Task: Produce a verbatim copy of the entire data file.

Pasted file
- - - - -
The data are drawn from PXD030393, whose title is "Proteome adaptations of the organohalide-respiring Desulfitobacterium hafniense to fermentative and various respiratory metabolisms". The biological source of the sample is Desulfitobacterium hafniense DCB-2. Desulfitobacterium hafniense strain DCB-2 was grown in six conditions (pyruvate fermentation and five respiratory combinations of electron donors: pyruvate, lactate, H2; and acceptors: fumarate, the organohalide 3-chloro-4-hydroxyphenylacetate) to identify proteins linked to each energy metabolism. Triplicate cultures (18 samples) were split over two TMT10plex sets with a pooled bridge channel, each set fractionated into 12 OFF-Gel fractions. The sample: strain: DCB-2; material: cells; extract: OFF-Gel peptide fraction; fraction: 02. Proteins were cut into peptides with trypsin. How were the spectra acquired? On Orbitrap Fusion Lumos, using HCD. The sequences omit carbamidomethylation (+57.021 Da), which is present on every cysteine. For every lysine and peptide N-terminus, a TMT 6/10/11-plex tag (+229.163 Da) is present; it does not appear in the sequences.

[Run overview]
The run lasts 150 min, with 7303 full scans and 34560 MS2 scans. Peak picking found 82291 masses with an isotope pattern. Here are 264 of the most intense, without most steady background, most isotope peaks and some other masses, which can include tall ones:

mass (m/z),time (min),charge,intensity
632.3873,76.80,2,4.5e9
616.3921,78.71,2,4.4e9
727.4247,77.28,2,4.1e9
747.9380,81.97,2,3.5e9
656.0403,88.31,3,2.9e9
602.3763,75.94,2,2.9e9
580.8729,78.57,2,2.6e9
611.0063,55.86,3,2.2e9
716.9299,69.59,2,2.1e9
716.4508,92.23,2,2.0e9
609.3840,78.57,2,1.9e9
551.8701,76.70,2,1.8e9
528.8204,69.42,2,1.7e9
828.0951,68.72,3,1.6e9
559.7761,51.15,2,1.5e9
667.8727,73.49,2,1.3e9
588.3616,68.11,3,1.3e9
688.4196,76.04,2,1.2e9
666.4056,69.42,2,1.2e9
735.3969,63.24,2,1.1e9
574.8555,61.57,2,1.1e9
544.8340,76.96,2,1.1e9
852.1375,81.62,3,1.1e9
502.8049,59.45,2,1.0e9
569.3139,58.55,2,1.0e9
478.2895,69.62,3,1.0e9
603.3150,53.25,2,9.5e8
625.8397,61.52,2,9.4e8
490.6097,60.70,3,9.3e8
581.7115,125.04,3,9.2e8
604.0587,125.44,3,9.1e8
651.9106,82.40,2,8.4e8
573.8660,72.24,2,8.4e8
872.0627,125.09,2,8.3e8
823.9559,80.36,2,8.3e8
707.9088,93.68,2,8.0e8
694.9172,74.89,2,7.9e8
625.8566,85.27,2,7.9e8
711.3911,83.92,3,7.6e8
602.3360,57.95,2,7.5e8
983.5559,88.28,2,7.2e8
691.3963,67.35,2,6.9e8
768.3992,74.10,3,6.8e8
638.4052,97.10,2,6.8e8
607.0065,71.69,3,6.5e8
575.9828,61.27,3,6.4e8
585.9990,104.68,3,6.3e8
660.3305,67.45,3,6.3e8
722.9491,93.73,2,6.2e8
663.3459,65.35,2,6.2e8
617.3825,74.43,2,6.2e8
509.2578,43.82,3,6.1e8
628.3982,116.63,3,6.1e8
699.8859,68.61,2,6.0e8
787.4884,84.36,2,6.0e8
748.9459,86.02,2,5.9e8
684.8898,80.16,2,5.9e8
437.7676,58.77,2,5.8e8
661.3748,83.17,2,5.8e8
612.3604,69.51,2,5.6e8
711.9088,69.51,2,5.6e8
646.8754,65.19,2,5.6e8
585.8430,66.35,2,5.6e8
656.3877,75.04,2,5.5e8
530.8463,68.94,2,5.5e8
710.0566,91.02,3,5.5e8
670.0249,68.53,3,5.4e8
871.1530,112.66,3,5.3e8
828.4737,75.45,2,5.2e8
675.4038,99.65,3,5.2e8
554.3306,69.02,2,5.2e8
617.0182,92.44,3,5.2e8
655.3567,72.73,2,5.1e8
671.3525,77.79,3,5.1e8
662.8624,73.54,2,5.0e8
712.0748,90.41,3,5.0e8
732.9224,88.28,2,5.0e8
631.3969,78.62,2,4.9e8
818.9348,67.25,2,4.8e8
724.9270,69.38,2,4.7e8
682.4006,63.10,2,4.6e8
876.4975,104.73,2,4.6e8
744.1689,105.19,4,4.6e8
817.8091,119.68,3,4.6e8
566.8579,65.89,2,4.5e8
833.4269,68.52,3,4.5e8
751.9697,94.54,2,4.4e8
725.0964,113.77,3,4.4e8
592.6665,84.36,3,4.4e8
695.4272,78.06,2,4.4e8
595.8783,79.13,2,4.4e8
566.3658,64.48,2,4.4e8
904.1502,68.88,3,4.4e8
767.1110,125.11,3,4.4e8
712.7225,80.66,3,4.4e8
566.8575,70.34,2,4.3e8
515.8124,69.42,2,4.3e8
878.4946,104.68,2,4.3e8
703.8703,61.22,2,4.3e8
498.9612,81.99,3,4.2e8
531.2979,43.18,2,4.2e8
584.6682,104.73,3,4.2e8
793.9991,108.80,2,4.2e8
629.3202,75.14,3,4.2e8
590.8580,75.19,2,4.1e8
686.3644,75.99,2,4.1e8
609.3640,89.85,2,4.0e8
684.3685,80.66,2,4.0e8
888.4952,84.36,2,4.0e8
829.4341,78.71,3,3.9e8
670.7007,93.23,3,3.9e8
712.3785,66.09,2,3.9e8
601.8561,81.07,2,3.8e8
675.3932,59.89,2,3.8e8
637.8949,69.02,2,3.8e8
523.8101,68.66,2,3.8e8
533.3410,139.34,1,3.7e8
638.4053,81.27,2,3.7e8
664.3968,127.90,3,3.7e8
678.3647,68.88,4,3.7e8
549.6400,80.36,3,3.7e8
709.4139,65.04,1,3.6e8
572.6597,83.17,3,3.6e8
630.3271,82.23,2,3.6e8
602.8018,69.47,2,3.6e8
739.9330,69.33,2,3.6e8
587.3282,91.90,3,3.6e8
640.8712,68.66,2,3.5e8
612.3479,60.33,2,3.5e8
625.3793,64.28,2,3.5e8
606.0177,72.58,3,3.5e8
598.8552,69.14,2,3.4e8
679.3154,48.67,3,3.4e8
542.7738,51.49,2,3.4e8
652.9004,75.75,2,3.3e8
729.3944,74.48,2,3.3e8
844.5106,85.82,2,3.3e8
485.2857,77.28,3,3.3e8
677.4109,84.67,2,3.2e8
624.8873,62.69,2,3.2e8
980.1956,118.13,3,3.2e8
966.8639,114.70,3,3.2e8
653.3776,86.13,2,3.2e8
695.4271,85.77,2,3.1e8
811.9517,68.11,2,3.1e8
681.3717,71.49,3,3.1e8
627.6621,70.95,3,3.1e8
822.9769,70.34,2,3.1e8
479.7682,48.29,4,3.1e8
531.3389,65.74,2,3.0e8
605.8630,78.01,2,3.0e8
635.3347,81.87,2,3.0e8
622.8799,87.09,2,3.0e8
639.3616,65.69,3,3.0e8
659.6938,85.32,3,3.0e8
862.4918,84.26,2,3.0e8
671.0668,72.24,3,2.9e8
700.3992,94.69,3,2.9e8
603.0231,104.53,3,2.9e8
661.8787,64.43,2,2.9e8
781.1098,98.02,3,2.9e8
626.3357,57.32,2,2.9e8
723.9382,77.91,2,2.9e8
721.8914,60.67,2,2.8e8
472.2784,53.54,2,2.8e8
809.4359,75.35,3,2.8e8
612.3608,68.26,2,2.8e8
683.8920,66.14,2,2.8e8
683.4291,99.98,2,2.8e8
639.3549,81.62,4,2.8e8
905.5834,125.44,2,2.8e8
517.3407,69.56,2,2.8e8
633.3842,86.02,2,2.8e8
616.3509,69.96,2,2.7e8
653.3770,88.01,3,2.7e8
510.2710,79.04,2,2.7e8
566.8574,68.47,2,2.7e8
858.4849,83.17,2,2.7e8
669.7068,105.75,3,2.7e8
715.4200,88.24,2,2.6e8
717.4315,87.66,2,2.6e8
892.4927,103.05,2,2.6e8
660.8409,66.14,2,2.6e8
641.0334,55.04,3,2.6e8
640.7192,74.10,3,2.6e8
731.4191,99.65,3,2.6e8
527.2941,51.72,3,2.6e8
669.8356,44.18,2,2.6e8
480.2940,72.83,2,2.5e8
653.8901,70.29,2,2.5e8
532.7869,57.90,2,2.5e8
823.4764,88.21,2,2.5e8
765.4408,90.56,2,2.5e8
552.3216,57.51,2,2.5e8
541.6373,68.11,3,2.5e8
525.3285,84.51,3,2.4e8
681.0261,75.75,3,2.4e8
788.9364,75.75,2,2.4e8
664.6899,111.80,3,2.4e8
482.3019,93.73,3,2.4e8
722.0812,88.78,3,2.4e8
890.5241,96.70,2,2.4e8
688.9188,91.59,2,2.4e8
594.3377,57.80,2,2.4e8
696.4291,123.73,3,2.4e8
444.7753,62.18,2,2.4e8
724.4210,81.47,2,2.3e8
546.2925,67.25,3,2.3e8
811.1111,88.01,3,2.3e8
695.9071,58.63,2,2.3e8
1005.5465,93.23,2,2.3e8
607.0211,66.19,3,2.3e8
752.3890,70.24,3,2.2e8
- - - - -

The data are drawn from PXD030393, whose title is "Proteome adaptations of the organohalide-respiring Desulfitobacterium hafniense to fermentative and various respiratory metabolisms". The biological source of the sample is Desulfitobacterium hafniense DCB-2. Desulfitobacterium hafniense strain DCB-2 was grown in six conditions (pyruvate fermentation and five respiratory combinations of electron donors: pyruvate, lactate, H2; and acceptors: fumarate, the organohalide 3-chloro-4-hydroxyphenylacetate) to identify proteins linked to each energy metabolism. Triplicate cultures (18 samples) were split over two TMT10plex sets with a pooled bridge channel, each set fractionated into 12 OFF-Gel fractions. The sample: strain: DCB-2; material: cells; extract: OFF-Gel peptide fraction; fraction: 02. Proteins were cut into peptides with trypsin. How were the spectra acquired? On Orbitrap Fusion Lumos, using HCD. The sequences omit carbamidomethylation (+57.021 Da), which is present on every cysteine. For every lysine and peptide N-terminus, a TMT 6/10/11-plex tag (+229.163 Da) is present; it does not appear in the sequences.

[Run overview]
The run lasts 150 min, with 7303 full scans and 34560 MS2 scans. Peak picking found 82291 masses with an isotope pattern. Here are 264 of the most intense, without most steady background, most isotope peaks and some other masses, which can include tall ones:

mass (m/z),time (min),charge,intensity
632.3873,76.80,2,4.5e9
616.3921,78.71,2,4.4e9
727.4247,77.28,2,4.1e9
747.9380,81.97,2,3.5e9
656.0403,88.31,3,2.9e9
602.3763,75.94,2,2.9e9
580.8729,78.57,2,2.6e9
611.0063,55.86,3,2.2e9
716.9299,69.59,2,2.1e9
716.4508,92.23,2,2.0e9
609.3840,78.57,2,1.9e9
551.8701,76.70,2,1.8e9
528.8204,69.42,2,1.7e9
828.0951,68.72,3,1.6e9
559.7761,51.15,2,1.5e9
667.8727,73.49,2,1.3e9
588.3616,68.11,3,1.3e9
688.4196,76.04,2,1.2e9
666.4056,69.42,2,1.2e9
735.3969,63.24,2,1.1e9
574.8555,61.57,2,1.1e9
544.8340,76.96,2,1.1e9
852.1375,81.62,3,1.1e9
502.8049,59.45,2,1.0e9
569.3139,58.55,2,1.0e9
478.2895,69.62,3,1.0e9
603.3150,53.25,2,9.5e8
625.8397,61.52,2,9.4e8
490.6097,60.70,3,9.3e8
581.7115,125.04,3,9.2e8
604.0587,125.44,3,9.1e8
651.9106,82.40,2,8.4e8
573.8660,72.24,2,8.4e8
872.0627,125.09,2,8.3e8
823.9559,80.36,2,8.3e8
707.9088,93.68,2,8.0e8
694.9172,74.89,2,7.9e8
625.8566,85.27,2,7.9e8
711.3911,83.92,3,7.6e8
602.3360,57.95,2,7.5e8
983.5559,88.28,2,7.2e8
691.3963,67.35,2,6.9e8
768.3992,74.10,3,6.8e8
638.4052,97.10,2,6.8e8
607.0065,71.69,3,6.5e8
575.9828,61.27,3,6.4e8
585.9990,104.68,3,6.3e8
660.3305,67.45,3,6.3e8
722.9491,93.73,2,6.2e8
663.3459,65.35,2,6.2e8
617.3825,74.43,2,6.2e8
509.2578,43.82,3,6.1e8
628.3982,116.63,3,6.1e8
699.8859,68.61,2,6.0e8
787.4884,84.36,2,6.0e8
748.9459,86.02,2,5.9e8
684.8898,80.16,2,5.9e8
437.7676,58.77,2,5.8e8
661.3748,83.17,2,5.8e8
612.3604,69.51,2,5.6e8
711.9088,69.51,2,5.6e8
646.8754,65.19,2,5.6e8
585.8430,66.35,2,5.6e8
656.3877,75.04,2,5.5e8
530.8463,68.94,2,5.5e8
710.0566,91.02,3,5.5e8
670.0249,68.53,3,5.4e8
871.1530,112.66,3,5.3e8
828.4737,75.45,2,5.2e8
675.4038,99.65,3,5.2e8
554.3306,69.02,2,5.2e8
617.0182,92.44,3,5.2e8
655.3567,72.73,2,5.1e8
671.3525,77.79,3,5.1e8
662.8624,73.54,2,5.0e8
712.0748,90.41,3,5.0e8
732.9224,88.28,2,5.0e8
631.3969,78.62,2,4.9e8
818.9348,67.25,2,4.8e8
724.9270,69.38,2,4.7e8
682.4006,63.10,2,4.6e8
876.4975,104.73,2,4.6e8
744.1689,105.19,4,4.6e8
817.8091,119.68,3,4.6e8
566.8579,65.89,2,4.5e8
833.4269,68.52,3,4.5e8
751.9697,94.54,2,4.4e8
725.0964,113.77,3,4.4e8
592.6665,84.36,3,4.4e8
695.4272,78.06,2,4.4e8
595.8783,79.13,2,4.4e8
566.3658,64.48,2,4.4e8
904.1502,68.88,3,4.4e8
767.1110,125.11,3,4.4e8
712.7225,80.66,3,4.4e8
566.8575,70.34,2,4.3e8
515.8124,69.42,2,4.3e8
878.4946,104.68,2,4.3e8
703.8703,61.22,2,4.3e8
498.9612,81.99,3,4.2e8
531.2979,43.18,2,4.2e8
584.6682,104.73,3,4.2e8
793.9991,108.80,2,4.2e8
629.3202,75.14,3,4.2e8
590.8580,75.19,2,4.1e8
686.3644,75.99,2,4.1e8
609.3640,89.85,2,4.0e8
684.3685,80.66,2,4.0e8
888.4952,84.36,2,4.0e8
829.4341,78.71,3,3.9e8
670.7007,93.23,3,3.9e8
712.3785,66.09,2,3.9e8
601.8561,81.07,2,3.8e8
675.3932,59.89,2,3.8e8
637.8949,69.02,2,3.8e8
523.8101,68.66,2,3.8e8
533.3410,139.34,1,3.7e8
638.4053,81.27,2,3.7e8
664.3968,127.90,3,3.7e8
678.3647,68.88,4,3.7e8
549.6400,80.36,3,3.7e8
709.4139,65.04,1,3.6e8
572.6597,83.17,3,3.6e8
630.3271,82.23,2,3.6e8
602.8018,69.47,2,3.6e8
739.9330,69.33,2,3.6e8
587.3282,91.90,3,3.6e8
640.8712,68.66,2,3.5e8
612.3479,60.33,2,3.5e8
625.3793,64.28,2,3.5e8
606.0177,72.58,3,3.5e8
598.8552,69.14,2,3.4e8
679.3154,48.67,3,3.4e8
542.7738,51.49,2,3.4e8
652.9004,75.75,2,3.3e8
729.3944,74.48,2,3.3e8
844.5106,85.82,2,3.3e8
485.2857,77.28,3,3.3e8
677.4109,84.67,2,3.2e8
624.8873,62.69,2,3.2e8
980.1956,118.13,3,3.2e8
966.8639,114.70,3,3.2e8
653.3776,86.13,2,3.2e8
695.4271,85.77,2,3.1e8
811.9517,68.11,2,3.1e8
681.3717,71.49,3,3.1e8
627.6621,70.95,3,3.1e8
822.9769,70.34,2,3.1e8
479.7682,48.29,4,3.1e8
531.3389,65.74,2,3.0e8
605.8630,78.01,2,3.0e8
635.3347,81.87,2,3.0e8
622.8799,87.09,2,3.0e8
639.3616,65.69,3,3.0e8
659.6938,85.32,3,3.0e8
862.4918,84.26,2,3.0e8
671.0668,72.24,3,2.9e8
700.3992,94.69,3,2.9e8
603.0231,104.53,3,2.9e8
661.8787,64.43,2,2.9e8
781.1098,98.02,3,2.9e8
626.3357,57.32,2,2.9e8
723.9382,77.91,2,2.9e8
721.8914,60.67,2,2.8e8
472.2784,53.54,2,2.8e8
809.4359,75.35,3,2.8e8
612.3608,68.26,2,2.8e8
683.8920,66.14,2,2.8e8
683.4291,99.98,2,2.8e8
639.3549,81.62,4,2.8e8
905.5834,125.44,2,2.8e8
517.3407,69.56,2,2.8e8
633.3842,86.02,2,2.8e8
616.3509,69.96,2,2.7e8
653.3770,88.01,3,2.7e8
510.2710,79.04,2,2.7e8
566.8574,68.47,2,2.7e8
858.4849,83.17,2,2.7e8
669.7068,105.75,3,2.7e8
715.4200,88.24,2,2.6e8
717.4315,87.66,2,2.6e8
892.4927,103.05,2,2.6e8
660.8409,66.14,2,2.6e8
641.0334,55.04,3,2.6e8
640.7192,74.10,3,2.6e8
731.4191,99.65,3,2.6e8
527.2941,51.72,3,2.6e8
669.8356,44.18,2,2.6e8
480.2940,72.83,2,2.5e8
653.8901,70.29,2,2.5e8
532.7869,57.90,2,2.5e8
823.4764,88.21,2,2.5e8
765.4408,90.56,2,2.5e8
552.3216,57.51,2,2.5e8
541.6373,68.11,3,2.5e8
525.3285,84.51,3,2.4e8
681.0261,75.75,3,2.4e8
788.9364,75.75,2,2.4e8
664.6899,111.80,3,2.4e8
482.3019,93.73,3,2.4e8
722.0812,88.78,3,2.4e8
890.5241,96.70,2,2.4e8
688.9188,91.59,2,2.4e8
594.3377,57.80,2,2.4e8
696.4291,123.73,3,2.4e8
444.7753,62.18,2,2.4e8
724.4210,81.47,2,2.3e8
546.2925,67.25,3,2.3e8
811.1111,88.01,3,2.3e8
695.9071,58.63,2,2.3e8
1005.5465,93.23,2,2.3e8
607.0211,66.19,3,2.3e8
752.3890,70.24,3,2.2e8